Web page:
Be the Girl – Review

img_8931Thank you to K.A. Tucker for the chance to review an ARC of Be the Girl.

Almost sixteen-year-old Aria Jones is starting over. New postal code, new last name, new rules. But she doesn’t mind, because it means she can leave her painful regrets behind. In the bustling town of Eastmonte, she can become someone else. Someone better.

With the Hartford family living next door, it seems she will succeed. Sure, Cassie Hartford may be the epitome of social awkwardness thanks to her autism, but she also offers an innocent and sincere friendship that Aria learns to appreciate. And Cassie’s older brother, Emmett—a popular Junior A hockey player with a bright future—well … Aria wishes that friendship could lead to something more. If he didn’t already have a girlfriend, maybe it would.

But Aria soon finds herself in a dicey moral predicament that could derail her attempt at a fresh start. It is her loyalty to Cassie and her growing crush on Emmett that leads her to make a risky move, one that earns her a vindictive enemy who is determined to splinter her happy new world.

K.A. Tucker became one of my favorite authors last year when I finally checked Ten Tiny Breaths off my TBR list and was able to read an ARC of The Simple Wildwhich made my favorites list of 2018. I’m impressed with K.A.’s easy writing style and relatable storytelling. I was eager to check out Be the Girl, especially since this will be published Independently of Atria. While my attention has recently drifted to more traditionally published books, my heartstrings are still tugged by Indie books.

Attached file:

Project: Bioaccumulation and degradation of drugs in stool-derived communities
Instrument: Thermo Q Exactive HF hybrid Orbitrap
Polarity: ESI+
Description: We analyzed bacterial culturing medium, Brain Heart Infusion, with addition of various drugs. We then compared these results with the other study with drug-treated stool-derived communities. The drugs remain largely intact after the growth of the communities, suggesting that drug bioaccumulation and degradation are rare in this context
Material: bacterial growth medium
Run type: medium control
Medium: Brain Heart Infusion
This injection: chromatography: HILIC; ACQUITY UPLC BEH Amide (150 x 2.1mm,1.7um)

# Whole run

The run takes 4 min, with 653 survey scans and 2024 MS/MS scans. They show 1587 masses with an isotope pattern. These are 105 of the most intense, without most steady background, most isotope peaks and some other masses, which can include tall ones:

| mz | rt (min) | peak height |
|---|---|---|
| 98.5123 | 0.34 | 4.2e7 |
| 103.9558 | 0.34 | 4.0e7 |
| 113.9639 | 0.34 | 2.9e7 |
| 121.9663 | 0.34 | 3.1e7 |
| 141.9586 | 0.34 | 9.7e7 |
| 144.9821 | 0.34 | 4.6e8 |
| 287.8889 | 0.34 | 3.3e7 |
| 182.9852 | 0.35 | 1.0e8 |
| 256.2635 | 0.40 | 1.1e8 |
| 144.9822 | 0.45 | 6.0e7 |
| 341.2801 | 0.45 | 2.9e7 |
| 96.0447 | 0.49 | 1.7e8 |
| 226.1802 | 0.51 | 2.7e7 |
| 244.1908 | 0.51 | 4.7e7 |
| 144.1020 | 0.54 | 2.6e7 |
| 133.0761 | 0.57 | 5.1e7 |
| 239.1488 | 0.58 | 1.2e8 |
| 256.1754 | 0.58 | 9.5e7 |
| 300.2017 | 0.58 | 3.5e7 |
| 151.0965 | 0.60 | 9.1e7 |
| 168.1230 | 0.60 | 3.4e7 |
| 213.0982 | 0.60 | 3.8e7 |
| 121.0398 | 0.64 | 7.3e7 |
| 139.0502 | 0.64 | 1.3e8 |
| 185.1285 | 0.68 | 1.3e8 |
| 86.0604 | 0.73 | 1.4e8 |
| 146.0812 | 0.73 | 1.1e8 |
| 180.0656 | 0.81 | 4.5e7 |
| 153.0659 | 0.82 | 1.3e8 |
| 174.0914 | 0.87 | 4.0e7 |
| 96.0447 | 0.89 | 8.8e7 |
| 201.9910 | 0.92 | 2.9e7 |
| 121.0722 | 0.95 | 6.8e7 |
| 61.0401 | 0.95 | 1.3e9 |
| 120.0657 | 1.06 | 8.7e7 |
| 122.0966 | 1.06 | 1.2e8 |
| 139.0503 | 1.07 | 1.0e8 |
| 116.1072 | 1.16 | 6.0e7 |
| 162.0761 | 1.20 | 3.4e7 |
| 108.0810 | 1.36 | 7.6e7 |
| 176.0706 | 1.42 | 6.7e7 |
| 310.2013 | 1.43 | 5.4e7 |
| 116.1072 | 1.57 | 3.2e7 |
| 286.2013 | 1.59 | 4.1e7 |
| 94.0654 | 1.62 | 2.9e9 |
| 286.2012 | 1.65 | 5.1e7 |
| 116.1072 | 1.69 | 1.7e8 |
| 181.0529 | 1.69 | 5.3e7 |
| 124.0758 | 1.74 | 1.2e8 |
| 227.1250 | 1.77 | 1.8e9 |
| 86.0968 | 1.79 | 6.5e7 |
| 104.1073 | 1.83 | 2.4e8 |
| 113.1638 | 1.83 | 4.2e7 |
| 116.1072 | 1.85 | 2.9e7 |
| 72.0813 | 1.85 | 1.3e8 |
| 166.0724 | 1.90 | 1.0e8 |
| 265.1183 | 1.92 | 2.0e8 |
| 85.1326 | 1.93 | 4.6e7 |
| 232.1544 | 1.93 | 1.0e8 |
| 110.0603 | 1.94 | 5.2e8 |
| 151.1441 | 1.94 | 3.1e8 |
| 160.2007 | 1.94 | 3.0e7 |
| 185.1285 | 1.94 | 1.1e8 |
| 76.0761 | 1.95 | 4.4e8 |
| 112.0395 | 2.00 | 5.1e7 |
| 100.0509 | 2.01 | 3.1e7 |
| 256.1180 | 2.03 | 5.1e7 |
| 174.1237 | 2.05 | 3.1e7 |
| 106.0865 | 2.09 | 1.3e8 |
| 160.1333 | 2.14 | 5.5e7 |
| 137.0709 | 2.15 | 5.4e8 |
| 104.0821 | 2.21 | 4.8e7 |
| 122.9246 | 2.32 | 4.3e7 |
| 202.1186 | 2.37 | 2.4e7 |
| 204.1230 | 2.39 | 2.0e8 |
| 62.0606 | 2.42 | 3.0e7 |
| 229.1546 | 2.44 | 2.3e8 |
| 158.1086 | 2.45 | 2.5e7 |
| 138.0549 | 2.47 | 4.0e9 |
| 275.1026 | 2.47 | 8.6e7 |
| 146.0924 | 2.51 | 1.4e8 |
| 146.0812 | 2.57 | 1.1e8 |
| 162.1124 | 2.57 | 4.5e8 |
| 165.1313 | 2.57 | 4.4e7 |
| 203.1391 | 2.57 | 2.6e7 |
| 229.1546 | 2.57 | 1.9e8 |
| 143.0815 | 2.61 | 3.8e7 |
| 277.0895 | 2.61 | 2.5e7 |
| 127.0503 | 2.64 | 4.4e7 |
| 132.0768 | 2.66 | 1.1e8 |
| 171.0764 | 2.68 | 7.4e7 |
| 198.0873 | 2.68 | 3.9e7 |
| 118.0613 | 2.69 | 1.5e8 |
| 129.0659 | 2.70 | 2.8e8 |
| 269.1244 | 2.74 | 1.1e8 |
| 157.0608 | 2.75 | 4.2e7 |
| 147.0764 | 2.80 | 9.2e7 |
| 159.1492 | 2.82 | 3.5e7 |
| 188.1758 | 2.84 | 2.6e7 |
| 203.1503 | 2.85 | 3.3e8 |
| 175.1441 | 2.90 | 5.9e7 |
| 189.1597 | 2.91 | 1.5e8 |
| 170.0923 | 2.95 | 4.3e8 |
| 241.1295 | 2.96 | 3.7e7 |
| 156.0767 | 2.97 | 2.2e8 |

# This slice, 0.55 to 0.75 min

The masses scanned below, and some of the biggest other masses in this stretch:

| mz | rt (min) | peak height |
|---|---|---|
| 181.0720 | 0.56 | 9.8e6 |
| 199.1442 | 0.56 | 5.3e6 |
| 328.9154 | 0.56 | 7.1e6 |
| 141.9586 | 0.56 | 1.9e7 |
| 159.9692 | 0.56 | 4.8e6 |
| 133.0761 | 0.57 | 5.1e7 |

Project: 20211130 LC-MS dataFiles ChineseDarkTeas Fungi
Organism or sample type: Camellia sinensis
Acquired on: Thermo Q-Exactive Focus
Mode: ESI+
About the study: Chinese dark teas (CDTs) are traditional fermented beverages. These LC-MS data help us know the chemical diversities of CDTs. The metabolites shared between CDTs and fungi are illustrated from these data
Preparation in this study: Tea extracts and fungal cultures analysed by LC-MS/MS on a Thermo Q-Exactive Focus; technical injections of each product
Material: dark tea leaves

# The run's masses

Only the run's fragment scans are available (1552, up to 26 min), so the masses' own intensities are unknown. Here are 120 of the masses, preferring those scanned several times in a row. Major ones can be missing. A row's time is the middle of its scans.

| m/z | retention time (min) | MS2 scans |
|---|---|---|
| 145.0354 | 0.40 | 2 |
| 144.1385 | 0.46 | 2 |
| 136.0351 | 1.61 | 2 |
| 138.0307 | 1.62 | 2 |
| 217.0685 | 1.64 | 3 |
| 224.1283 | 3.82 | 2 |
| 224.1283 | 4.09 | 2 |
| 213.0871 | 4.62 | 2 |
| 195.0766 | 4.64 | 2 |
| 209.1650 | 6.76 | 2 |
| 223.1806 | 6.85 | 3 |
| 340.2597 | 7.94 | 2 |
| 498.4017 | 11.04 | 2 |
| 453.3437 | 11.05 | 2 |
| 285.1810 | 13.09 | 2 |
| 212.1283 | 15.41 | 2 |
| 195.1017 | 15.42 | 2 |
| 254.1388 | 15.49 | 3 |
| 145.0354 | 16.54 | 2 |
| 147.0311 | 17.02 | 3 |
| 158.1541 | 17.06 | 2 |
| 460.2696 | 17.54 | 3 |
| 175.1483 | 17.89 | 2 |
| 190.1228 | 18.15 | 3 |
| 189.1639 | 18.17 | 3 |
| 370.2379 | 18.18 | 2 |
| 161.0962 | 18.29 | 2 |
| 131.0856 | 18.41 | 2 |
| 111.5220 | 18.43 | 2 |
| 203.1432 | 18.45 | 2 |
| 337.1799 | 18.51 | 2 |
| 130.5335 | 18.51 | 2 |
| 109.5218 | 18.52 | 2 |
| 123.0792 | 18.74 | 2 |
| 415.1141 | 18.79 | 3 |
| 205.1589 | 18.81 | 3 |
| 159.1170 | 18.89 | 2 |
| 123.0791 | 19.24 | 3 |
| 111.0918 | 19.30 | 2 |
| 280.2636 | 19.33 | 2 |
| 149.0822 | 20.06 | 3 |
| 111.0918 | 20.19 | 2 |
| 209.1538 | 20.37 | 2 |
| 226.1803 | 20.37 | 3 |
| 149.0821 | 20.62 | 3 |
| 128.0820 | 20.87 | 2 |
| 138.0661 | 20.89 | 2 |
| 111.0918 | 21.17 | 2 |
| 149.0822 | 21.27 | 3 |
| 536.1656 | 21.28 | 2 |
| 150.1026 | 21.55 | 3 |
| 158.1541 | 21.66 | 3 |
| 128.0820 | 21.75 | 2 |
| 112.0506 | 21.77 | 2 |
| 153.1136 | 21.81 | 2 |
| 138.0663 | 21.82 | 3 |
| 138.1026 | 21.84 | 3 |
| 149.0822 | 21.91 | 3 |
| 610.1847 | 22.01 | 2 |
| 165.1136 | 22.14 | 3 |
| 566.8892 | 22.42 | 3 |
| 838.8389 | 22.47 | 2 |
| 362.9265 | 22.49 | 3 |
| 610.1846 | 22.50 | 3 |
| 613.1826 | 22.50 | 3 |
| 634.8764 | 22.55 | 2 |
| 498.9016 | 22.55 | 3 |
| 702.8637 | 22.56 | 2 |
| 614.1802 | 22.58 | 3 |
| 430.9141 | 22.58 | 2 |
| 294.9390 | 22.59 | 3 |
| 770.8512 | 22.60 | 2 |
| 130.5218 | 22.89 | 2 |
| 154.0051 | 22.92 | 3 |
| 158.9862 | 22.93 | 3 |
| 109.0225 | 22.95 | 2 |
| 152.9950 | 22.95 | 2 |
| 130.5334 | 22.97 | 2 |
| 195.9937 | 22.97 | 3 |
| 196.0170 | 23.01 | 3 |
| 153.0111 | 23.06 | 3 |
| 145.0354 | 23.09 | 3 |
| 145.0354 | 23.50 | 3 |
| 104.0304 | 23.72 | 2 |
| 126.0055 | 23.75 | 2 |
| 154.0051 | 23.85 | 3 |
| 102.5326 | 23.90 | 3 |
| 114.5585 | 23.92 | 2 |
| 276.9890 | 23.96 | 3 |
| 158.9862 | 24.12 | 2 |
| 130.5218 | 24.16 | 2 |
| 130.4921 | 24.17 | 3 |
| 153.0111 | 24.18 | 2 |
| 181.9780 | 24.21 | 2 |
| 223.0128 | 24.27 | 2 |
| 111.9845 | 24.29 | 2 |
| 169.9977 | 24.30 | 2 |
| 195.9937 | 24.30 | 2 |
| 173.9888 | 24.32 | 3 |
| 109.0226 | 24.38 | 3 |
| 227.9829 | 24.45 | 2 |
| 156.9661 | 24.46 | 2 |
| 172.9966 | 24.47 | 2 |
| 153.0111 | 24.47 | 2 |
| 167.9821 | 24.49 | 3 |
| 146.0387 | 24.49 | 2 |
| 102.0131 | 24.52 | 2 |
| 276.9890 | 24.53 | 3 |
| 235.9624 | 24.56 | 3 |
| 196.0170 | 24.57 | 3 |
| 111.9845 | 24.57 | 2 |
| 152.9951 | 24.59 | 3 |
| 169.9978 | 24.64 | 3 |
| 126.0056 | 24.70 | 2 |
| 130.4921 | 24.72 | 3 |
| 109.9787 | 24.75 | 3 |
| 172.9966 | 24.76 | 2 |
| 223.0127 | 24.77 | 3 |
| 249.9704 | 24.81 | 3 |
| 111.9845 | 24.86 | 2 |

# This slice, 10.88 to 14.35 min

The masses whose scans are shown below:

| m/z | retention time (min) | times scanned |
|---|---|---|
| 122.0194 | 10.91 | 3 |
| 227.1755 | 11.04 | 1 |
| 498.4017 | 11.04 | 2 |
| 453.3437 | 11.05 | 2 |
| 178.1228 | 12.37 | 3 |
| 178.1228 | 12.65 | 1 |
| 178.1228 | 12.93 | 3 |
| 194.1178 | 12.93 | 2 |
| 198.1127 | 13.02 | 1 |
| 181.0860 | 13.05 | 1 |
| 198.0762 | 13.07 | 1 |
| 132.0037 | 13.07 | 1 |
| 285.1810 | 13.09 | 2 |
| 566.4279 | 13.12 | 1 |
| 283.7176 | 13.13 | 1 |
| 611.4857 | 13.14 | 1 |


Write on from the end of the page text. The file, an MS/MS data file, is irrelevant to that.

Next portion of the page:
Guys, Be the Girl is an important book. It’s likely one of the most influential YA books I’ve ever read. The topics discussed here are incredibly important and there are things I wish I could discuss in greater detail, but for the sake of avoiding spoilers, I need to keep certain points mum.

I especially enjoyed the beginnings of each chapter starting with a journal entry from our main character, Aria. This added an element of mystery and a link to past events that kept me eagerly turning the pages, particularly in the beginning of the story. This allows readers to get to know her on a more personal level, rather than reading her through interactions with friends and family members. My thoughts on Aria as a character are up in the air at this point. One thing I can truly say is that she seems like one of the most realistic teenage characters I’ve ever read.

The hero of the story to all readers will be Emmett, without a doubt. He’s the guy everyone wants to know and be around in high school. The guy you would assume is a jerk, due simply to his magnetism, only to discover he has a soft heart. I couldn’t help but love the guy. The ways he showed his care for his autistic sister, Cassie, were incredibly heartwarming. Emmett made me want to be a gentler person!